Udaltsov Dismisses NTV Expose as ‘Slander’

Russian opposition leader Sergei Udaltsov has emphatically denied the claims against him made in “Anatomy of a Protest 2,” an investigative report broadcast on the state-owned NTV television network on Friday.

The expose claims that members of the opposition are using money from abroad to finance preparations for a seizure of power.

“This is simply slander,” Udaltsov told RIA Novosti.

The program shows a meeting, apparently recorded on a hidden camera, between Udaltsov and Givi Targamadze, the chairman of Georgia’s parliamentary committee for defense and security.

The narrator describes Targamadze as an individual with experience organizing the “color revolutions” of the past decade that swept opposition leaders into power in Georgia and Ukraine amid mass protests over election-rigging allegations.

The meeting is presented as a planning session to discuss a takeover of power in Russia and the sources of financing for the effort.

Udaltsov, the coordinator of the Left Front movement, told RIA Novosti he had not seen the broadcast but emphatically rejected its claims.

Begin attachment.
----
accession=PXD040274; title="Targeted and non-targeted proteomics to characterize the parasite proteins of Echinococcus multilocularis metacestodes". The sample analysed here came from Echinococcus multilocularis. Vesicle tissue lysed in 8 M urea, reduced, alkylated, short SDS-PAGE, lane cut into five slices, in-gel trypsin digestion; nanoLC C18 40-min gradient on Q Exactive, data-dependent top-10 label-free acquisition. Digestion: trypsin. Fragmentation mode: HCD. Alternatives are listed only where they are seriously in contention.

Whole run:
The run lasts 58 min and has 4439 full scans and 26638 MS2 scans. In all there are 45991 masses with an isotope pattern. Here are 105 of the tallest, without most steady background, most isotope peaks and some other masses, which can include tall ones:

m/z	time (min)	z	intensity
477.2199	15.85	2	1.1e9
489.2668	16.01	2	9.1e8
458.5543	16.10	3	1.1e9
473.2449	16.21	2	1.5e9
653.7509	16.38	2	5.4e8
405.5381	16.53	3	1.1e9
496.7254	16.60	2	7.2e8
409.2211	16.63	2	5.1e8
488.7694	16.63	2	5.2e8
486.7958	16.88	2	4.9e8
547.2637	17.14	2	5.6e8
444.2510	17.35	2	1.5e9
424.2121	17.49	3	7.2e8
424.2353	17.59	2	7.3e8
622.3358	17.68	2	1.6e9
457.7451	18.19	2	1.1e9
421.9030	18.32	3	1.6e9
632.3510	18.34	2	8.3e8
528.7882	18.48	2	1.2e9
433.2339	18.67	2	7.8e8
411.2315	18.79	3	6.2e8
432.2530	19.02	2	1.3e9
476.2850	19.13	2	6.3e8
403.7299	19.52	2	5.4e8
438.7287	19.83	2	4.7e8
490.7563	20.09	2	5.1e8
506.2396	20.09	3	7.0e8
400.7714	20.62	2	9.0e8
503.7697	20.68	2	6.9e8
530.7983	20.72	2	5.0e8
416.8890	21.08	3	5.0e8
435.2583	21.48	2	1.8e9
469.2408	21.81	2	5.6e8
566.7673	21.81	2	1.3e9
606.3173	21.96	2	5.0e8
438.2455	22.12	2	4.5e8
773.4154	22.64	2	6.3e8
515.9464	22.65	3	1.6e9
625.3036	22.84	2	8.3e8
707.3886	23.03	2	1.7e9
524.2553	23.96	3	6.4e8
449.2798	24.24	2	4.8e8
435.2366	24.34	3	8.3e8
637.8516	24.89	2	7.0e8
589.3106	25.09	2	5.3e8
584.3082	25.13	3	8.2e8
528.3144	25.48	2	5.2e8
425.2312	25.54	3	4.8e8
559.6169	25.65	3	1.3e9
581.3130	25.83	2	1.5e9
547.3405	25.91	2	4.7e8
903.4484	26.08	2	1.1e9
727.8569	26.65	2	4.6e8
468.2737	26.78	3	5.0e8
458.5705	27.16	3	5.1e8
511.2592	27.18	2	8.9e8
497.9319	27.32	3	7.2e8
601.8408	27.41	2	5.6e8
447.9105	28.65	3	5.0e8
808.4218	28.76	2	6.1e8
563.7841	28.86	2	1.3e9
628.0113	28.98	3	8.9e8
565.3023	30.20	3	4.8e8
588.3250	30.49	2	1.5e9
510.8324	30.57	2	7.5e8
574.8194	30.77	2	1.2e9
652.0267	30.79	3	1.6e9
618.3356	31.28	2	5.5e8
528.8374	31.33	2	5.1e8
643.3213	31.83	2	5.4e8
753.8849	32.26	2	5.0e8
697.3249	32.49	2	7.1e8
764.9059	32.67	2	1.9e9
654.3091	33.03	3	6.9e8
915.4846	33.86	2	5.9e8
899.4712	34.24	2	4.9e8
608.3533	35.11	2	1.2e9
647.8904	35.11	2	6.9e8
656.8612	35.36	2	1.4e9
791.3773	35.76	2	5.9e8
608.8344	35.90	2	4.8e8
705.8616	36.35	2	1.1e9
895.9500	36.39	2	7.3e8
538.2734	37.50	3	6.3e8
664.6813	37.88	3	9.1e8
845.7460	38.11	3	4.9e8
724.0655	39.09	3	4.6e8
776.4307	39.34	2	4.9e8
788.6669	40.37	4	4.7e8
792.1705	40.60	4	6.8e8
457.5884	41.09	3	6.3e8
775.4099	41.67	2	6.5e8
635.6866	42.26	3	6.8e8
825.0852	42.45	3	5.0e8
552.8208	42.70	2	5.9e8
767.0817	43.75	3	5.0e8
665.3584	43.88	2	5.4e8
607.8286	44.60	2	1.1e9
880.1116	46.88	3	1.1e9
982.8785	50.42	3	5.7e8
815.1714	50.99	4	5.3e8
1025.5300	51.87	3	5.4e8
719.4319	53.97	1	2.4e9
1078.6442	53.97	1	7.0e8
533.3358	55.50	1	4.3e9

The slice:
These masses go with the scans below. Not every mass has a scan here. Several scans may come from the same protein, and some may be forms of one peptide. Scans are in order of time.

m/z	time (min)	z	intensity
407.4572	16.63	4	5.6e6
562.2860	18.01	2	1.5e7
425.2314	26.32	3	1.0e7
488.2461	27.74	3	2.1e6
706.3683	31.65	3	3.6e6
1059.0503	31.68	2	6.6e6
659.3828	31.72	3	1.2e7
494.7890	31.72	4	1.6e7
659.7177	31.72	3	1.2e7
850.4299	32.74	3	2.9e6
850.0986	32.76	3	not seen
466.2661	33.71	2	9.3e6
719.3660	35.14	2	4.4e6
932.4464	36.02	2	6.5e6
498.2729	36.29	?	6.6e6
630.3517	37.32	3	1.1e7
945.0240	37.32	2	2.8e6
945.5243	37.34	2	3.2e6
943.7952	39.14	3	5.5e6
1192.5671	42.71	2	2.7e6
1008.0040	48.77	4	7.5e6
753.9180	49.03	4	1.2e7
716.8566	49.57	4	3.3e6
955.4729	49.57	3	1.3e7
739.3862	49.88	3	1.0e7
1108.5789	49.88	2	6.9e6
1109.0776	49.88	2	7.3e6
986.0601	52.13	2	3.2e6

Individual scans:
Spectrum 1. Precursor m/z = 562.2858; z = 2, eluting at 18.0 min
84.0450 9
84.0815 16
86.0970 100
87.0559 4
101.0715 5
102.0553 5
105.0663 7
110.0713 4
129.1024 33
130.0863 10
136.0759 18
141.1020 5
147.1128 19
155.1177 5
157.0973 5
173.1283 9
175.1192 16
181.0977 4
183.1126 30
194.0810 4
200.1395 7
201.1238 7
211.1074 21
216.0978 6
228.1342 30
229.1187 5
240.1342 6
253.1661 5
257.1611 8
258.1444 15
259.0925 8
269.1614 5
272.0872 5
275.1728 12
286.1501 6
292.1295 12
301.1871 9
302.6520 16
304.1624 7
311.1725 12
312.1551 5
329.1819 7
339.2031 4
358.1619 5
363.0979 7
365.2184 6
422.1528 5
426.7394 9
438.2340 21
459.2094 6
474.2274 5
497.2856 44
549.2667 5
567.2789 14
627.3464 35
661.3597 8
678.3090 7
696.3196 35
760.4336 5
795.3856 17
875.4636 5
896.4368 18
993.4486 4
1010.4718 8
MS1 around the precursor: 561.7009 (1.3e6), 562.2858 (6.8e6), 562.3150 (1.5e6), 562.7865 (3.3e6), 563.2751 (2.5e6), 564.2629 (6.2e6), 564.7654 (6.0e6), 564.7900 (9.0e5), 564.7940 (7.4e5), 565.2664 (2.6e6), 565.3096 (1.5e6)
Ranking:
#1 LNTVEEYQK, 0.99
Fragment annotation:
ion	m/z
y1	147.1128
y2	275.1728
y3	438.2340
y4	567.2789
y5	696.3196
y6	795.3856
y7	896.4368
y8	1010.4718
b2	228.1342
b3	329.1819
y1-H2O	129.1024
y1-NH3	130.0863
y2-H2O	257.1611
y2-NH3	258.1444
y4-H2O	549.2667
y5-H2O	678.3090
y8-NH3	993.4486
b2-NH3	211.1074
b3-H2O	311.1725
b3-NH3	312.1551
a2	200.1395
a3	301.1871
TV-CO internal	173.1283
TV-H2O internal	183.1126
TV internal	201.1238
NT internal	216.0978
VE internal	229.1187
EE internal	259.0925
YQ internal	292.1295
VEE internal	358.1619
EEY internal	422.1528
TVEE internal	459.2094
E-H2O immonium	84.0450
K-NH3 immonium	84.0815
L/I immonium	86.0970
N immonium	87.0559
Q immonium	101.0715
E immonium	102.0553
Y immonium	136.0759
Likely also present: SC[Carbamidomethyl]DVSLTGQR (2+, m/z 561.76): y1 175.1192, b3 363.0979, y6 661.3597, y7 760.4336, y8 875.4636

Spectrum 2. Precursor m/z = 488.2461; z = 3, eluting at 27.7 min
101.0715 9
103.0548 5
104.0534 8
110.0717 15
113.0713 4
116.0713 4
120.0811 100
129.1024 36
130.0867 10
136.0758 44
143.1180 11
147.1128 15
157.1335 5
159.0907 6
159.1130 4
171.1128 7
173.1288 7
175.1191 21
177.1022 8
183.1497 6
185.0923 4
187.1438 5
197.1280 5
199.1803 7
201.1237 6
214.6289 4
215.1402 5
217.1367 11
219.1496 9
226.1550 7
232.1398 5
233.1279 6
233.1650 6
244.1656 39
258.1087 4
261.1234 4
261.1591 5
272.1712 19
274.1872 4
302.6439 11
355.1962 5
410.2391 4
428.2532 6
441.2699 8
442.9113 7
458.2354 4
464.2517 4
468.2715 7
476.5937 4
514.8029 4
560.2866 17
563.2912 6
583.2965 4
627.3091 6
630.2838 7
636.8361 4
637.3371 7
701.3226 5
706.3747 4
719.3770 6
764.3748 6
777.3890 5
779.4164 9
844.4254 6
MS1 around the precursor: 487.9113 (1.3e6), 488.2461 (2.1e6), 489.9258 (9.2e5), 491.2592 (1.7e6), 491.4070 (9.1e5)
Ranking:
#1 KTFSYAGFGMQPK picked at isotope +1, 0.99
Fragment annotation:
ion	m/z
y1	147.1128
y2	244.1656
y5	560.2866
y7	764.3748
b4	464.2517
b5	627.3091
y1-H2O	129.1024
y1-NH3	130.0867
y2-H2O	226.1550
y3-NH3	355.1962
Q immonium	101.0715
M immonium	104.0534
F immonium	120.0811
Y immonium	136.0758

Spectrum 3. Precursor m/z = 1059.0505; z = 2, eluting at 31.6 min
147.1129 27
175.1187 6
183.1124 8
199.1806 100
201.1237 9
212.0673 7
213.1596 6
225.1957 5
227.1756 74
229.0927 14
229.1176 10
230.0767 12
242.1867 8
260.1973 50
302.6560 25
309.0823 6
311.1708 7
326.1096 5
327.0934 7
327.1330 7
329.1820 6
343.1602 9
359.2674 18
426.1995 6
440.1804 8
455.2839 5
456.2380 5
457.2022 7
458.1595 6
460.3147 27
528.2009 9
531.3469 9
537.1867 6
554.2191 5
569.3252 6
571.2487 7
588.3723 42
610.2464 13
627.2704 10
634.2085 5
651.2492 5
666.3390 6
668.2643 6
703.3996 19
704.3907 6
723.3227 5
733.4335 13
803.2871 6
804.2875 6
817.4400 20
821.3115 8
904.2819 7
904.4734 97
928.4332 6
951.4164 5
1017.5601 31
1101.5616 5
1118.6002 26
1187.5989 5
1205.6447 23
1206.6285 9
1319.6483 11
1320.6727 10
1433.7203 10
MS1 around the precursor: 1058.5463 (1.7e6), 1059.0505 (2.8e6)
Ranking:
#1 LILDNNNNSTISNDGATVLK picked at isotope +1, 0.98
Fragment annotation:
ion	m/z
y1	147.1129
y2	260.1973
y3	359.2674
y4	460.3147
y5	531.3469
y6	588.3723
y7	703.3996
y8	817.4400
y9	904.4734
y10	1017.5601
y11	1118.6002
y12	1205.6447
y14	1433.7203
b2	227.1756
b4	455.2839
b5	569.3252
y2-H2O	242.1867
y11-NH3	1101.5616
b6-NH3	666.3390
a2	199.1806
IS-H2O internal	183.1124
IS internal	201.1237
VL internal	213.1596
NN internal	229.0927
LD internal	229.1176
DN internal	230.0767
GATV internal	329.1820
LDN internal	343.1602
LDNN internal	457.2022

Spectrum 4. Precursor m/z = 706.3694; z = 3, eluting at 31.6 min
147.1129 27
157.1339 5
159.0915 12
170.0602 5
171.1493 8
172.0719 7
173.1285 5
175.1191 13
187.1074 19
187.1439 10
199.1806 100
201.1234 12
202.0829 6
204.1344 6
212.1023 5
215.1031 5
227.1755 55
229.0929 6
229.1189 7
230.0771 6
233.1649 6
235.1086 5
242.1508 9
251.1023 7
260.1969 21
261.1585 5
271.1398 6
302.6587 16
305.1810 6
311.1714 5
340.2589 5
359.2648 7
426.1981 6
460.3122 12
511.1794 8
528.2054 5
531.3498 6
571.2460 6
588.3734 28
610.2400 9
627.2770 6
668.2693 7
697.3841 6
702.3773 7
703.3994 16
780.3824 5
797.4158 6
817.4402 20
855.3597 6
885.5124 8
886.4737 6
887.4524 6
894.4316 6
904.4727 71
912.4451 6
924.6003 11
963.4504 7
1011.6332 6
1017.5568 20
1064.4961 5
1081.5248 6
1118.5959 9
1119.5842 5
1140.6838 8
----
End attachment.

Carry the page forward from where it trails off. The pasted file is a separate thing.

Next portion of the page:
“I categorically deny receiving money sponsored from abroad, not to mention preparing any violent acts,” he said.

“Our lawyers will look at it – I don’t watch this filth on principle. If they find grounds for it, of course we will file the appropriate lawsuits.”

But officials from Russia’s Public Chamber were inclined to believe the program’s claims.

“I have no reason to believe this is some kind of fabrication,” the Public Chamber’s Alexander Kanyshin, told RIA Novosti.

“It seems to me to be serious material that is something for the special services to be thinking about, and for state bodies and public organizations,” said Kanyshin, who is chairman of the commission on national security and veterans affairs.

“The FSB, SVR and NAK ought to take joint action and root this out,” he said, referring to the Federal Security Service, Foreign Intelligence Service and National Antiterrorist Committee respectively.

Another Public Chamber member, Georgi Fyodorov, said the program made it clear that the meetings with Georgian officials were not isolated incidents.

“This is a strategic, well-established line, where specific goals are set for our opposition to achieve,” he said.

The first installment of “Anatomy of a Protest,” broadcast in March, focused on the “Big White Circle” protest on February 26 and claimed that many people were paid to attend the human-chain event, which involved tens of thousands of opposition supporters.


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